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On the Notion of Favorableness in Plant Ecology

John Terborgh
The American Naturalist
Vol. 107, No. 956 (Jul. - Aug., 1973), pp. 481-501
Stable URL: http://www.jstor.org/stable/2459821
Page Count: 21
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On the Notion of Favorableness in Plant Ecology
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Abstract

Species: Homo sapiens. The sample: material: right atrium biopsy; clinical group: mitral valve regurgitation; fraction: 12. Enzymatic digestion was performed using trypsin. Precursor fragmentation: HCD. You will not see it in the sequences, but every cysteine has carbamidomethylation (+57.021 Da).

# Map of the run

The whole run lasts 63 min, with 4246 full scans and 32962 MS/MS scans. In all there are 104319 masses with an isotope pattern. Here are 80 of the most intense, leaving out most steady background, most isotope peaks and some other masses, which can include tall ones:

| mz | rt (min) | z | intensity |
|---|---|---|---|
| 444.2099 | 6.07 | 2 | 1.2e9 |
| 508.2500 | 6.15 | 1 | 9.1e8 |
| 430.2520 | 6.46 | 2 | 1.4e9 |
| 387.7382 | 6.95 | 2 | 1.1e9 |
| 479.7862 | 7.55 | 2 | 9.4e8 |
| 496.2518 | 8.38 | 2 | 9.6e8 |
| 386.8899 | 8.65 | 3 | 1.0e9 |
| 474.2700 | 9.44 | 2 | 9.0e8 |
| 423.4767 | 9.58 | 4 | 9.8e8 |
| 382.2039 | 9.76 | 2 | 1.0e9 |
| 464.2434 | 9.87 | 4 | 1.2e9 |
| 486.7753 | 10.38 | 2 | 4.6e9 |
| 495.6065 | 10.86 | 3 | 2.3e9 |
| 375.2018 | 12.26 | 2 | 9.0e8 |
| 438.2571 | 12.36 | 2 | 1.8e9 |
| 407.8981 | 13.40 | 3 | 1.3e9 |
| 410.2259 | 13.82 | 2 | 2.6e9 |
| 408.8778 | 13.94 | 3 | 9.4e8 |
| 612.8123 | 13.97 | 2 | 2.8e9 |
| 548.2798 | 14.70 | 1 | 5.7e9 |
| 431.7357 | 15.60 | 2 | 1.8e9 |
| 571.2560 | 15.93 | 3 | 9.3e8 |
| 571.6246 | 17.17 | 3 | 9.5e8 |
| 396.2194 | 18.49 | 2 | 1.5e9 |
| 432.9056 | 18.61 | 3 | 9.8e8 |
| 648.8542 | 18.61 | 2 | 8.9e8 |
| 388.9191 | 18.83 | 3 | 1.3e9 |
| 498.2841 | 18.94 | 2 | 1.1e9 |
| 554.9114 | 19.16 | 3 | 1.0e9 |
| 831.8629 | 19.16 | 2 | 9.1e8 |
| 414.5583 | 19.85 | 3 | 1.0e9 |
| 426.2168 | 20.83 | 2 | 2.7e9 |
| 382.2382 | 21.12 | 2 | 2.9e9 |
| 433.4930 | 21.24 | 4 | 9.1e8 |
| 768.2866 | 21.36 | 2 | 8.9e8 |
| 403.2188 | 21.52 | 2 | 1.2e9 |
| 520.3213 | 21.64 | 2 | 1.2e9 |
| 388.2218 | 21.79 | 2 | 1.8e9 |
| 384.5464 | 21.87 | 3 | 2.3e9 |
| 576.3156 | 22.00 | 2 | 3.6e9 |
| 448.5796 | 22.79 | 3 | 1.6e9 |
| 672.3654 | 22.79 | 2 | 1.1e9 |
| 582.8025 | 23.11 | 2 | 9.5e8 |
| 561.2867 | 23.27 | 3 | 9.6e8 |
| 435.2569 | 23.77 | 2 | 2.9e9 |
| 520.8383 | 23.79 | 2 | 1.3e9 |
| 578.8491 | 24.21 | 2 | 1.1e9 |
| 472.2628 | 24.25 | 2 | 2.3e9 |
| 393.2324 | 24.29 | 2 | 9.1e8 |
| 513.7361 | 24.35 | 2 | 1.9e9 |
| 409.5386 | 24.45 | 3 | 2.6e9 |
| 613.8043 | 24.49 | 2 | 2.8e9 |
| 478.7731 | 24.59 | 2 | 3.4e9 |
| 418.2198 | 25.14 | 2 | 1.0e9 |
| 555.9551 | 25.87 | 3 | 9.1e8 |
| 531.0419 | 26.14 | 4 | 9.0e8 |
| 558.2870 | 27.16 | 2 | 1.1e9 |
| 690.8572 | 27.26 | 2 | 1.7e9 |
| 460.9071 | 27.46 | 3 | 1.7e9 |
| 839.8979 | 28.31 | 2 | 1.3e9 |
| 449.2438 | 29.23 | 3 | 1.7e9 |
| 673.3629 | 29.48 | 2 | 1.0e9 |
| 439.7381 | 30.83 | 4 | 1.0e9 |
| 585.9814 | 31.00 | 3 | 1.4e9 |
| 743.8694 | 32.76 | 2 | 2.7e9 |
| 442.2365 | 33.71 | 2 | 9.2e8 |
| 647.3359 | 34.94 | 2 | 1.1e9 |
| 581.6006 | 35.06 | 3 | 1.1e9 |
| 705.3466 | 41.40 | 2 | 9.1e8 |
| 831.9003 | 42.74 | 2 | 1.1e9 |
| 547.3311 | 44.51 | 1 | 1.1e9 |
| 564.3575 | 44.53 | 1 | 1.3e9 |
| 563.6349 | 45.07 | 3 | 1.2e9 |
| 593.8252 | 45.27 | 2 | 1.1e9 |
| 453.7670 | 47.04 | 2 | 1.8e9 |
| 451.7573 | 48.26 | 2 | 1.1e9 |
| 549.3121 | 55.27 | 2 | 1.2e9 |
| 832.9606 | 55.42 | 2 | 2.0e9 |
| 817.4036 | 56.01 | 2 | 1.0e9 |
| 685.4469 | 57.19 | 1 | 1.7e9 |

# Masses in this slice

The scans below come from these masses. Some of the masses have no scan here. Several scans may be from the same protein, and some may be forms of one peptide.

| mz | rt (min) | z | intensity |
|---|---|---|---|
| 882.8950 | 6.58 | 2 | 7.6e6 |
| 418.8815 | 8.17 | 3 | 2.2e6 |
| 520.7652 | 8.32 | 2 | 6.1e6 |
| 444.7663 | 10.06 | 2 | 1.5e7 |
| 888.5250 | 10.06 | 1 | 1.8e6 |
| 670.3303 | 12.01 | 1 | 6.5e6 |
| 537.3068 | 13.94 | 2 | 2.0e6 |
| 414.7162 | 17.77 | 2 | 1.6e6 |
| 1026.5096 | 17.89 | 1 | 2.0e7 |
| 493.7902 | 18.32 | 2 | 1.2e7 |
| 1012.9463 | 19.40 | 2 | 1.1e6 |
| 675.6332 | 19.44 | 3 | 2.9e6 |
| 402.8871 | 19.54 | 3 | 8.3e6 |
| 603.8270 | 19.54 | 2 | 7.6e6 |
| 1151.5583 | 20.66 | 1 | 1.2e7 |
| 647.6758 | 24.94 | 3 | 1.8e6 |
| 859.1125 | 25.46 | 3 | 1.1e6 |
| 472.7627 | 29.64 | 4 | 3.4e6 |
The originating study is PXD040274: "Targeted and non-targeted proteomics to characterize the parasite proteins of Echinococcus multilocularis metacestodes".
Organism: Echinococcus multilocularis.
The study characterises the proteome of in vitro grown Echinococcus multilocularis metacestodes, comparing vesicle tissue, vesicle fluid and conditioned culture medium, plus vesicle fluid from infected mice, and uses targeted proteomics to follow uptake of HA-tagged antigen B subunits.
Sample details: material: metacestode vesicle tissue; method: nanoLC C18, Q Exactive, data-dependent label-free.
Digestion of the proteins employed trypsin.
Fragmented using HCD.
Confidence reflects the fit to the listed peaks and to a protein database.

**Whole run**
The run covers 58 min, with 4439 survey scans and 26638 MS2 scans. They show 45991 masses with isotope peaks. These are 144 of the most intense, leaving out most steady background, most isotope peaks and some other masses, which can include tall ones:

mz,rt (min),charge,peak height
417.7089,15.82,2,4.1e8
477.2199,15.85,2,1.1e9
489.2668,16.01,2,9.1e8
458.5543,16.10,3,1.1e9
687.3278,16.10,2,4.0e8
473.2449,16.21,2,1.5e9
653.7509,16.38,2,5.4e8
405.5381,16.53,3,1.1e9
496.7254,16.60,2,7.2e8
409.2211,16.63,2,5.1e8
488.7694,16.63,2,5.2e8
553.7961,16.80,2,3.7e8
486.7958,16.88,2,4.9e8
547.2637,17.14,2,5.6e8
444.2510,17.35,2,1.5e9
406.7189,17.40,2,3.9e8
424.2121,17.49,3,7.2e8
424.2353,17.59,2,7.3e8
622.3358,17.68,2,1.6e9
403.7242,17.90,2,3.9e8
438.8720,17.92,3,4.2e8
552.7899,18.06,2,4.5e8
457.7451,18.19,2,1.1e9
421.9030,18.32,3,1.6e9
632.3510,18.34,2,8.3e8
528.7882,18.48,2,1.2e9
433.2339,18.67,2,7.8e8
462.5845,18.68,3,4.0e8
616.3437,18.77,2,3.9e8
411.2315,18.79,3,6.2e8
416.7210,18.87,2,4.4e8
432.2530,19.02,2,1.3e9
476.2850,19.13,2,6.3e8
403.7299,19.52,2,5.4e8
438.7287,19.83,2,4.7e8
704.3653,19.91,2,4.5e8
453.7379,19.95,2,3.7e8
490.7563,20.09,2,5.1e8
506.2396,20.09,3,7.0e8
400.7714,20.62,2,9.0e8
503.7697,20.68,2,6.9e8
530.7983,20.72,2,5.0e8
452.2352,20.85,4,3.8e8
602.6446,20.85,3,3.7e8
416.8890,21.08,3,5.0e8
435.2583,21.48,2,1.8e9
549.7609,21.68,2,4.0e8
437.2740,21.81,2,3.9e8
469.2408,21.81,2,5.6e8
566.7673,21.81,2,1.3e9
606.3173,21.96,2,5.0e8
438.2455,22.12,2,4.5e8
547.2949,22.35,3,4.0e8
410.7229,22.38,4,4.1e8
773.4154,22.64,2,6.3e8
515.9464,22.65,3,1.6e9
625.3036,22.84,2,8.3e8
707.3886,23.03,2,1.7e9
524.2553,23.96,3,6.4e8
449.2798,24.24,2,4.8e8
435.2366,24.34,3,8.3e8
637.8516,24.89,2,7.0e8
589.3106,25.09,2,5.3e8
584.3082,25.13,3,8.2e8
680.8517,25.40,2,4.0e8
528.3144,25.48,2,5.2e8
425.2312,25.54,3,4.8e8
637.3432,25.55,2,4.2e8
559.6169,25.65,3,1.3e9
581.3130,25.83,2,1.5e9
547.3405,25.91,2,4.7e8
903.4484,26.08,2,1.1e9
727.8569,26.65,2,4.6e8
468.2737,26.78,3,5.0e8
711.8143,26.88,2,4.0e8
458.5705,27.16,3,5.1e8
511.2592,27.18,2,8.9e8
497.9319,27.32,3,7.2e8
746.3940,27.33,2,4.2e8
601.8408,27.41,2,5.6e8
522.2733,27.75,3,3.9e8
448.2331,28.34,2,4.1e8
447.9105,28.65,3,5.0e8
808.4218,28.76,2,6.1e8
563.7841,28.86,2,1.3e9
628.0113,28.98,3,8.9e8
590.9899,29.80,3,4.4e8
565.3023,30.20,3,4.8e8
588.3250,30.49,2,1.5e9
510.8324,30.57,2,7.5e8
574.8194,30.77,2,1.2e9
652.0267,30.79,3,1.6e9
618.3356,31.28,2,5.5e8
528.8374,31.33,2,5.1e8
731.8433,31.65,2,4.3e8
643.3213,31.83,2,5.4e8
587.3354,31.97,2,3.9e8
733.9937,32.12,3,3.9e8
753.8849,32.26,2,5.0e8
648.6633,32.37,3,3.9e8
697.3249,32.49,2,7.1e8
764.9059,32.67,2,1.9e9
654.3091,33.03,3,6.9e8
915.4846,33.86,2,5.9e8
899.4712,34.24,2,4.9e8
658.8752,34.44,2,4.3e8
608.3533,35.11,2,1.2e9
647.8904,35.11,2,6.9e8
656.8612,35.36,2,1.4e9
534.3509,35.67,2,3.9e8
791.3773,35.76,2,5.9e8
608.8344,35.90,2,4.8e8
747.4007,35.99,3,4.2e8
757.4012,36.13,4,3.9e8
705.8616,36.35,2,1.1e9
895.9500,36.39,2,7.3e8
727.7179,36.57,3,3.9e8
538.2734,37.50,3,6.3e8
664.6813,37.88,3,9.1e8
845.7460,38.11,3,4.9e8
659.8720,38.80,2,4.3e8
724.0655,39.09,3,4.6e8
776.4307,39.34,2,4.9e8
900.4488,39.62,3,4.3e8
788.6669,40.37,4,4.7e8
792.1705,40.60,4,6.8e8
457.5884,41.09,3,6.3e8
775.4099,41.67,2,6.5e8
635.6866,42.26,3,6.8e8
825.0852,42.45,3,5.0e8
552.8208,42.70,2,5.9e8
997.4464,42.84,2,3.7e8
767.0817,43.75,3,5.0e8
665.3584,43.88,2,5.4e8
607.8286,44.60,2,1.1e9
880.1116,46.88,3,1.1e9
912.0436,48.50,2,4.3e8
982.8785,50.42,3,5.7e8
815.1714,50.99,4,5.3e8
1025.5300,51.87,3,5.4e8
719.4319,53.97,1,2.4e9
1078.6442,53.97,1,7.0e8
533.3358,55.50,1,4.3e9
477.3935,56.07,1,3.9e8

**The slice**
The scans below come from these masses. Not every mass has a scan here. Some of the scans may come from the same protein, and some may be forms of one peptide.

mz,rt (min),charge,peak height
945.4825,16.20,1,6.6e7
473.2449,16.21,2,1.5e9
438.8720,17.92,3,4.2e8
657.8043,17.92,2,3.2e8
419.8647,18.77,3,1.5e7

For many years plant ecologists have espoused the notion that habitats differ in an intrinsic quality that has been called favorableness. Here I point out that the concept of favorableness is circular and counterproductive. I develop the thesis that species diversity is determined by the balance of several dynamic processes: speciation, competition, immigration, adaptation, and extinction. A simple kinetic model places each of these processes in a definite perspective. My arguments are based on the observation that widespread mesic environments commonly support vegetation containing greater species diversity than environments of more unusual character such as sand dunes, inundated depressions, bogs, mountain tops, saline soils, etc. Habitats such as these, that incorporate uncommon features and are often patchy and of small total area, are called peripheral habitats. Empirical and theoretical considerations both lead to the opinion that the pressure of competition in the species-rich communities of mesic habitats impels an adaptive outflow of species down gradient toward relatively impoverished peripheral habitats. Evolutionary difficulties involved in adapting up a competition gradient argue that the species flow from core to peripheral habitats is virtually unidirectional. Application of the kinetic model to some elementary features of the earth's geography provides a quantitative result that predicts a large and universal tropical-temperate diversity gradient. The mechanism is founded on an area-dependent model of speciation coupled to the estimated rate of environmental change with latitude. It requires no assumptions about stability, food webs, or niche packing. The last section addresses the problem of how the dimensions of plant niche space could vary between different vegetation formations and briefly discusses components of rainforest diversity.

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